Worship & Student Ministry – Defining Worship

duck rabbitEver seen this image before? Is it a duck? Is it a rabbit? which one did you see first? With this in mind, let’s imagine a scenario where there’s one image. On top of that, there’s a room filled with people, which happen to have very distinct interpretations of the same figure. Ambiguous images have an extreme polarizing effect on anyone that encounters them. Like the image here, there are pictures that achieve graphical similarities that in most cases confuse audiences into seeing vastly different scenes. Often, it is not until revealed by someone that can see the other side that one can begin to see the image from a different perspective.

Through the years, Youth Ministry has been a sensitive subject within the Church. This subject facing the body of Christ has resulted in polarizing views that bring to question: “is there is such a thing as a healthy Youth Ministry?” So many churches default to treating Student Ministry as with very little care. Moreover, the churches that do, end up wasting their resources on the “biggest, baddest, most numbers bringing events in the block.” Unfortunately, as Mark Devries writes, “Churches that have failed to build sustainable youth ministries typically spend all their resources on quick fixes”[1]

What church leaders teach the youth is imperative, for adolescents are the next generation of leaders.

Teenagers are the ones who will continue to carry the baton of faith for the years to come. “According to Lifeway Research, 70 percent of young people will drop out of church after high school, and only 35 percent will return to regular attendance.”[2] The numbers do not lie. 70%  is a giant number of young people. For that reason, how the American Church teaches the youth to worship God matters. There is a way to prevent this from continuing to happen; healthy teaching leads to a healthy future.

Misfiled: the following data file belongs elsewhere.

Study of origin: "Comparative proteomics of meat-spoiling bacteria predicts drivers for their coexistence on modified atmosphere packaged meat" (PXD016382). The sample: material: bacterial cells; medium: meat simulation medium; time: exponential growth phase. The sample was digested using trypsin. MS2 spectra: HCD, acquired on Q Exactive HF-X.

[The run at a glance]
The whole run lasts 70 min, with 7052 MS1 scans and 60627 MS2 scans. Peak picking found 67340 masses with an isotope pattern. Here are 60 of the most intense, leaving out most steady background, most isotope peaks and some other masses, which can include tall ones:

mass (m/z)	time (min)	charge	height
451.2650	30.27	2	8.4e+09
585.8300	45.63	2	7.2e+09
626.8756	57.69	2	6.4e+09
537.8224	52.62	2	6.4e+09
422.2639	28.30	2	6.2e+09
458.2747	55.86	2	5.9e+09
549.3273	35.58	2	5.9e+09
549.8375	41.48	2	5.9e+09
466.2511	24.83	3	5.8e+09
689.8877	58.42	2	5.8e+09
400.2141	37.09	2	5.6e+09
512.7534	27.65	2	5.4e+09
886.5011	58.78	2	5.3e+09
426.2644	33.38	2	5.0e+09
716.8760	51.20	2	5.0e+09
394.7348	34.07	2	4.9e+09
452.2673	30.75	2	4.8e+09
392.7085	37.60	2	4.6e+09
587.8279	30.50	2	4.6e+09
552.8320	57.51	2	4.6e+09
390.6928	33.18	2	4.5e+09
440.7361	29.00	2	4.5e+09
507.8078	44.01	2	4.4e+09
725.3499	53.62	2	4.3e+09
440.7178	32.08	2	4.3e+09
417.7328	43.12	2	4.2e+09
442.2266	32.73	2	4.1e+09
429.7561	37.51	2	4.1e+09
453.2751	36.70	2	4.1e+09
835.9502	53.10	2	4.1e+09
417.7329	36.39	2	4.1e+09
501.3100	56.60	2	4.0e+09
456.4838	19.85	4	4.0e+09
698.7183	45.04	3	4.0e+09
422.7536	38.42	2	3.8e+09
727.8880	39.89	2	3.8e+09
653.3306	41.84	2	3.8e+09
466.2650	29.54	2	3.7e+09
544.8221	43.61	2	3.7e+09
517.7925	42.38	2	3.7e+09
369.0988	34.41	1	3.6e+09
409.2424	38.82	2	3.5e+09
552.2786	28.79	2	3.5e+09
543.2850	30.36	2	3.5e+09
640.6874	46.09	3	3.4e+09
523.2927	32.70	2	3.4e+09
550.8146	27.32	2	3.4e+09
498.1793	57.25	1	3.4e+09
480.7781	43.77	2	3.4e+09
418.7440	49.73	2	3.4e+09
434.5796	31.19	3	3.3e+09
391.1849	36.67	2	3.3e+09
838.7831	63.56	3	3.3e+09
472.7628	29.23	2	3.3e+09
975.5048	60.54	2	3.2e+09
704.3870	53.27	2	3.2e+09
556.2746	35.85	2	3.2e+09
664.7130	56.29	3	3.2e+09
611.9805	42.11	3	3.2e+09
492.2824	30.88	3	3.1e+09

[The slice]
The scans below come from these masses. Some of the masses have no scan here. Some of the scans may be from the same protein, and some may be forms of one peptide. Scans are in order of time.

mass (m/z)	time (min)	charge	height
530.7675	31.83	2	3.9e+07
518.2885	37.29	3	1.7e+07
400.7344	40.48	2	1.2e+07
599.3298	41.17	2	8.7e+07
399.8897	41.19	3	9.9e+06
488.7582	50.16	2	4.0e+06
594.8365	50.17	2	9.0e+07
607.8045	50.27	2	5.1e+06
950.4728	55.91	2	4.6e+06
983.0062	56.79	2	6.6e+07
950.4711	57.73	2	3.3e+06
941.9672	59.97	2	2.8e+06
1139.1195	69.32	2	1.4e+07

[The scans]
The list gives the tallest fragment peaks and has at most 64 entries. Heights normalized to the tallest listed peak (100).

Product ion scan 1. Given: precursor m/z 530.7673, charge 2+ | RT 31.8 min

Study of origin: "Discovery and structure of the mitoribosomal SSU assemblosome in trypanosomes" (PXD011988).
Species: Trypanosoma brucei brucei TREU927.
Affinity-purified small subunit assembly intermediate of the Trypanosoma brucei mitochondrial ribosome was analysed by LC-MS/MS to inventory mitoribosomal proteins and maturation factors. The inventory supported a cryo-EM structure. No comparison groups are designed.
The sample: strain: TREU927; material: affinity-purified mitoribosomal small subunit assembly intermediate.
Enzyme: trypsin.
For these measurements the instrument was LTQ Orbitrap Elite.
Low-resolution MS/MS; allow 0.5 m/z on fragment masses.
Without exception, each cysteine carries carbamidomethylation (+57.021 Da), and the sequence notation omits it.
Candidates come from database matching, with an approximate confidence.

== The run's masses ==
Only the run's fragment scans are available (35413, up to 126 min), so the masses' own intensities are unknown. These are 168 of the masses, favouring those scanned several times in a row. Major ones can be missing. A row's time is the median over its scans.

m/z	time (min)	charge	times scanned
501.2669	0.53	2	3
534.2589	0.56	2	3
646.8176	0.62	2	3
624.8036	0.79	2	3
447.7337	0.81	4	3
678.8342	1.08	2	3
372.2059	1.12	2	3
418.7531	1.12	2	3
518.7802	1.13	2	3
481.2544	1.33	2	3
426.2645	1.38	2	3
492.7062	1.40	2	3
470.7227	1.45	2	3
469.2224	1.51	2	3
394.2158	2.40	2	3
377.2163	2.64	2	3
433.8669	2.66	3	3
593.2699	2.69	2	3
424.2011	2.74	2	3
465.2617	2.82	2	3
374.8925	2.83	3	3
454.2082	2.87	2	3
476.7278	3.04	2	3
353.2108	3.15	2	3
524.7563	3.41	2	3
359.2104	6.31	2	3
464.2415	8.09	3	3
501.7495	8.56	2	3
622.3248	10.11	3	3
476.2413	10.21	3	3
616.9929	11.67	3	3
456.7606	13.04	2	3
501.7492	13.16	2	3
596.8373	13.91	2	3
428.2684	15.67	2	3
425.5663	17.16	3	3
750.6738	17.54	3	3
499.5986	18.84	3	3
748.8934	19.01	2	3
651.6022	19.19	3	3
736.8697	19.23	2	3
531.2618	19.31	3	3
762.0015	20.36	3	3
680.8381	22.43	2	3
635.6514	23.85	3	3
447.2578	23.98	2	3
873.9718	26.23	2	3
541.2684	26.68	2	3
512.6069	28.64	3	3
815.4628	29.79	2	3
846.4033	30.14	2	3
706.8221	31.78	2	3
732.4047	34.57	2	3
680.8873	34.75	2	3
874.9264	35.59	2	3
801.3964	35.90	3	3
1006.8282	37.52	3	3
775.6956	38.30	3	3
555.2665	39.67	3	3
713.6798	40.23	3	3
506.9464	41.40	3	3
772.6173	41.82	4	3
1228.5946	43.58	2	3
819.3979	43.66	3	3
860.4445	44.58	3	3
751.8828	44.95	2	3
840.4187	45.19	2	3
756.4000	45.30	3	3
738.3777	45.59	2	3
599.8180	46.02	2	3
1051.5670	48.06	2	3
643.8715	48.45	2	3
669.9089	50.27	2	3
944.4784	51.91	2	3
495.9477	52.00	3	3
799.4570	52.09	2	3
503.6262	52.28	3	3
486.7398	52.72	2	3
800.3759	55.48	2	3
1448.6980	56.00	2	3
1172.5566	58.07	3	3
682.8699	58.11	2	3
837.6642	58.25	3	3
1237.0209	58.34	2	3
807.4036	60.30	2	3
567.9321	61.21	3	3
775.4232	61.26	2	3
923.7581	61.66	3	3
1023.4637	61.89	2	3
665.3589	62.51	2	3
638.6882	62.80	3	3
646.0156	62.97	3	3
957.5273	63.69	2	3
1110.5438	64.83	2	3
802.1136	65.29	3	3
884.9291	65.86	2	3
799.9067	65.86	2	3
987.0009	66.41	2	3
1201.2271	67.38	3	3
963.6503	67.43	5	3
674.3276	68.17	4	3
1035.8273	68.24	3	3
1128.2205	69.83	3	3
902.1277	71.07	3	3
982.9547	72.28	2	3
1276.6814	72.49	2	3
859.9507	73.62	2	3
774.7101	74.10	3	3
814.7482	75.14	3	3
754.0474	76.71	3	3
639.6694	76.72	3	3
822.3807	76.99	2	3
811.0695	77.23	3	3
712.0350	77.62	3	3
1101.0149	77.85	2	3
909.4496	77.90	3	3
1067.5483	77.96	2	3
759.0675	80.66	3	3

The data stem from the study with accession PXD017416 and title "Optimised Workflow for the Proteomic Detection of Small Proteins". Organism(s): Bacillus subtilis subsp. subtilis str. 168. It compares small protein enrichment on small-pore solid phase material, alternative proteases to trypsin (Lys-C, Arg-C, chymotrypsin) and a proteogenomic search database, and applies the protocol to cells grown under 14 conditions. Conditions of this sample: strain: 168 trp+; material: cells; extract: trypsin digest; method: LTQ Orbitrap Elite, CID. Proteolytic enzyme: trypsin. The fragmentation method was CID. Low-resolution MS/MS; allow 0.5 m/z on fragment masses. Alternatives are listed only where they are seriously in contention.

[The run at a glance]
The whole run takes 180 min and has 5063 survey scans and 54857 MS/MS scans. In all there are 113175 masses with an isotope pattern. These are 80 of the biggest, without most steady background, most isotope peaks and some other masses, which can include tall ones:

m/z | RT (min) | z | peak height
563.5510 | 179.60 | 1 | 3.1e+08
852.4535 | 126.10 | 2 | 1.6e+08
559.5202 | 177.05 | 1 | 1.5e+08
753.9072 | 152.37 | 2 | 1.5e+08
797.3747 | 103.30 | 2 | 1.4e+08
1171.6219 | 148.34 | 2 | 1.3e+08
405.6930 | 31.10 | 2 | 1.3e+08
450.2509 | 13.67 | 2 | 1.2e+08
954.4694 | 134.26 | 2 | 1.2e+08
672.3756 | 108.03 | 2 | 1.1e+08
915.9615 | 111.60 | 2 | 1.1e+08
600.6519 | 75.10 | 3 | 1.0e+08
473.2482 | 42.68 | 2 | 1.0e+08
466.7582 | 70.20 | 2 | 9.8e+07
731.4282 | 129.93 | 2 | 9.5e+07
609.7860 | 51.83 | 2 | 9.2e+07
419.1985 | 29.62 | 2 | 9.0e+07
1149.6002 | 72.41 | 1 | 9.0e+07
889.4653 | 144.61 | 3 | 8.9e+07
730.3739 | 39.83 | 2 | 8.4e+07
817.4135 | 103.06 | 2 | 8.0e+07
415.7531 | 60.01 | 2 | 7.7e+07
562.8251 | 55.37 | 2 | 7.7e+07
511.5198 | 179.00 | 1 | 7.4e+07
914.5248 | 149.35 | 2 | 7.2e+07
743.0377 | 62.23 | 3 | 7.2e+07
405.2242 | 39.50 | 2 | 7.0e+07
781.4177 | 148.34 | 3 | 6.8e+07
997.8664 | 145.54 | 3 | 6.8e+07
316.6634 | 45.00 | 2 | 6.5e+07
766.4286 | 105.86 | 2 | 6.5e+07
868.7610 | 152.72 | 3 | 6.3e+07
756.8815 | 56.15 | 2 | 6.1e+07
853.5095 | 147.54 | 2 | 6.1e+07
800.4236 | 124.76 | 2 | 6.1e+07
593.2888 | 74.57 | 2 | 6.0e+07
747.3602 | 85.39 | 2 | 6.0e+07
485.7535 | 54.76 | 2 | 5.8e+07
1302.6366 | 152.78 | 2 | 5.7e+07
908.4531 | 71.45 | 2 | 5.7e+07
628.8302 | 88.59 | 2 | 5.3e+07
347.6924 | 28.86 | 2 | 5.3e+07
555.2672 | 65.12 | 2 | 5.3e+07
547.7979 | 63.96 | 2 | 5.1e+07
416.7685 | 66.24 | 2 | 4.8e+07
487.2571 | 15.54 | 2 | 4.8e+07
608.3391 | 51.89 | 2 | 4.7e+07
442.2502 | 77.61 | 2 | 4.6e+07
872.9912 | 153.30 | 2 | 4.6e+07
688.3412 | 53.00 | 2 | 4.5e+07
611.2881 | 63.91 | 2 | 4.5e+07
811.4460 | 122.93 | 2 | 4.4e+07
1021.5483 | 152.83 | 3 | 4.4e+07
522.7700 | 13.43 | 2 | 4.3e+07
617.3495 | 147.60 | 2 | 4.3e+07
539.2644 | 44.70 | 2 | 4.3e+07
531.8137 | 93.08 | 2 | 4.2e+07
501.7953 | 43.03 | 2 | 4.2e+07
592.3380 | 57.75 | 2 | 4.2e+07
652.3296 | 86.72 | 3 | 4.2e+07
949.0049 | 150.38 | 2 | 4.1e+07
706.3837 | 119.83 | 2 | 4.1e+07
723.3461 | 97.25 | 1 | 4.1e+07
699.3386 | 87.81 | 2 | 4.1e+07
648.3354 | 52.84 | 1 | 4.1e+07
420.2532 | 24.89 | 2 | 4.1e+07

Youth Ministry should not be considered a stepping stone, nor a trial ministry for a future Senior Pastor. If local churches want to see the numbers shift dramatically (and believe me they do) then they must shift their practices. Our churches are not teaching the youth “why” and “how” to worship God. Instead, they are taught to that games, candy, pizza, and fun are king. If the majority of the time invested in youth is trying to be “relevant” we will continue to make the word of God “irrelevant”.  What I mean by this, is that, the less we help our teens fall in love with God’s word, grasp the Gospel, and teach them what it means to worship God in spirit and in truth, the numbers are going to continue to be the way they are and get worse.

Defining Worship

In order to differentiate between healthy and unhealthy worship in Youth Ministry, it is important to understand what worship is, and what it is not. “The English word worship is derived from the Anglo-Saxon weorthscipe—“worth” and “ship”—meaning one “worthy of reverence and honor.”[3] Bob Kauflin writes in his book regarding worship “It involves thinking about, magnifying, and responding to the glory and splendor of God.”[4] Moreover, the word worship in Greek literally means “to kiss the hand” like a dog kisses the hand of its master. Ever seen a dog come running to its owner and licking him or her all over? The dog is expressing its adoration towards the one he loves.

Therefore, worship is about God and who He is. It is not about how one feels. Certainly, God deserves worship for who He is, not for what He has done. Although, basking in the reality of his love through the Gospel can be transcending. However, that is not the reason for worshipping God. Instead, the Gospel is the origin of how one can worship God. If this is what is being taught in Youth Ministry, then it is being both healthy and successful. Sadly, somewhere along the lines of true worship and wanting to fill empty seats in the church building, this teaching may have suffered greatly over the years throughout all youth ministries in the United States of America.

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[1] Mark DeVries, Sustainable Youth Ministry: Why Most Youth Ministry Doesn’t Last and What Your Church Can Do About It (Downers Grove, Ill.: IVP Books, 2008), 11.

[2] Dave Wright, “A Brief History of Youth Ministry,” The Gospel Coalition, April 2, 2012, https://www.thegospelcoalition.org/article/a-brief-history-of-youth-ministry/ (accessed February 16, 2018).

[3] Franklin M. Segler and C Randall Bradley, Christian Worship: Its Theology and Practice, 3rd ed. (Nashville, Tenn.: B & H Pub. Group, 2006), 3.

[4] Bob Kauflin, Worship Matters: Leading Others to Encounter the Greatness of God (Wheaton, Ill.: Crossway Books, 2008), 61.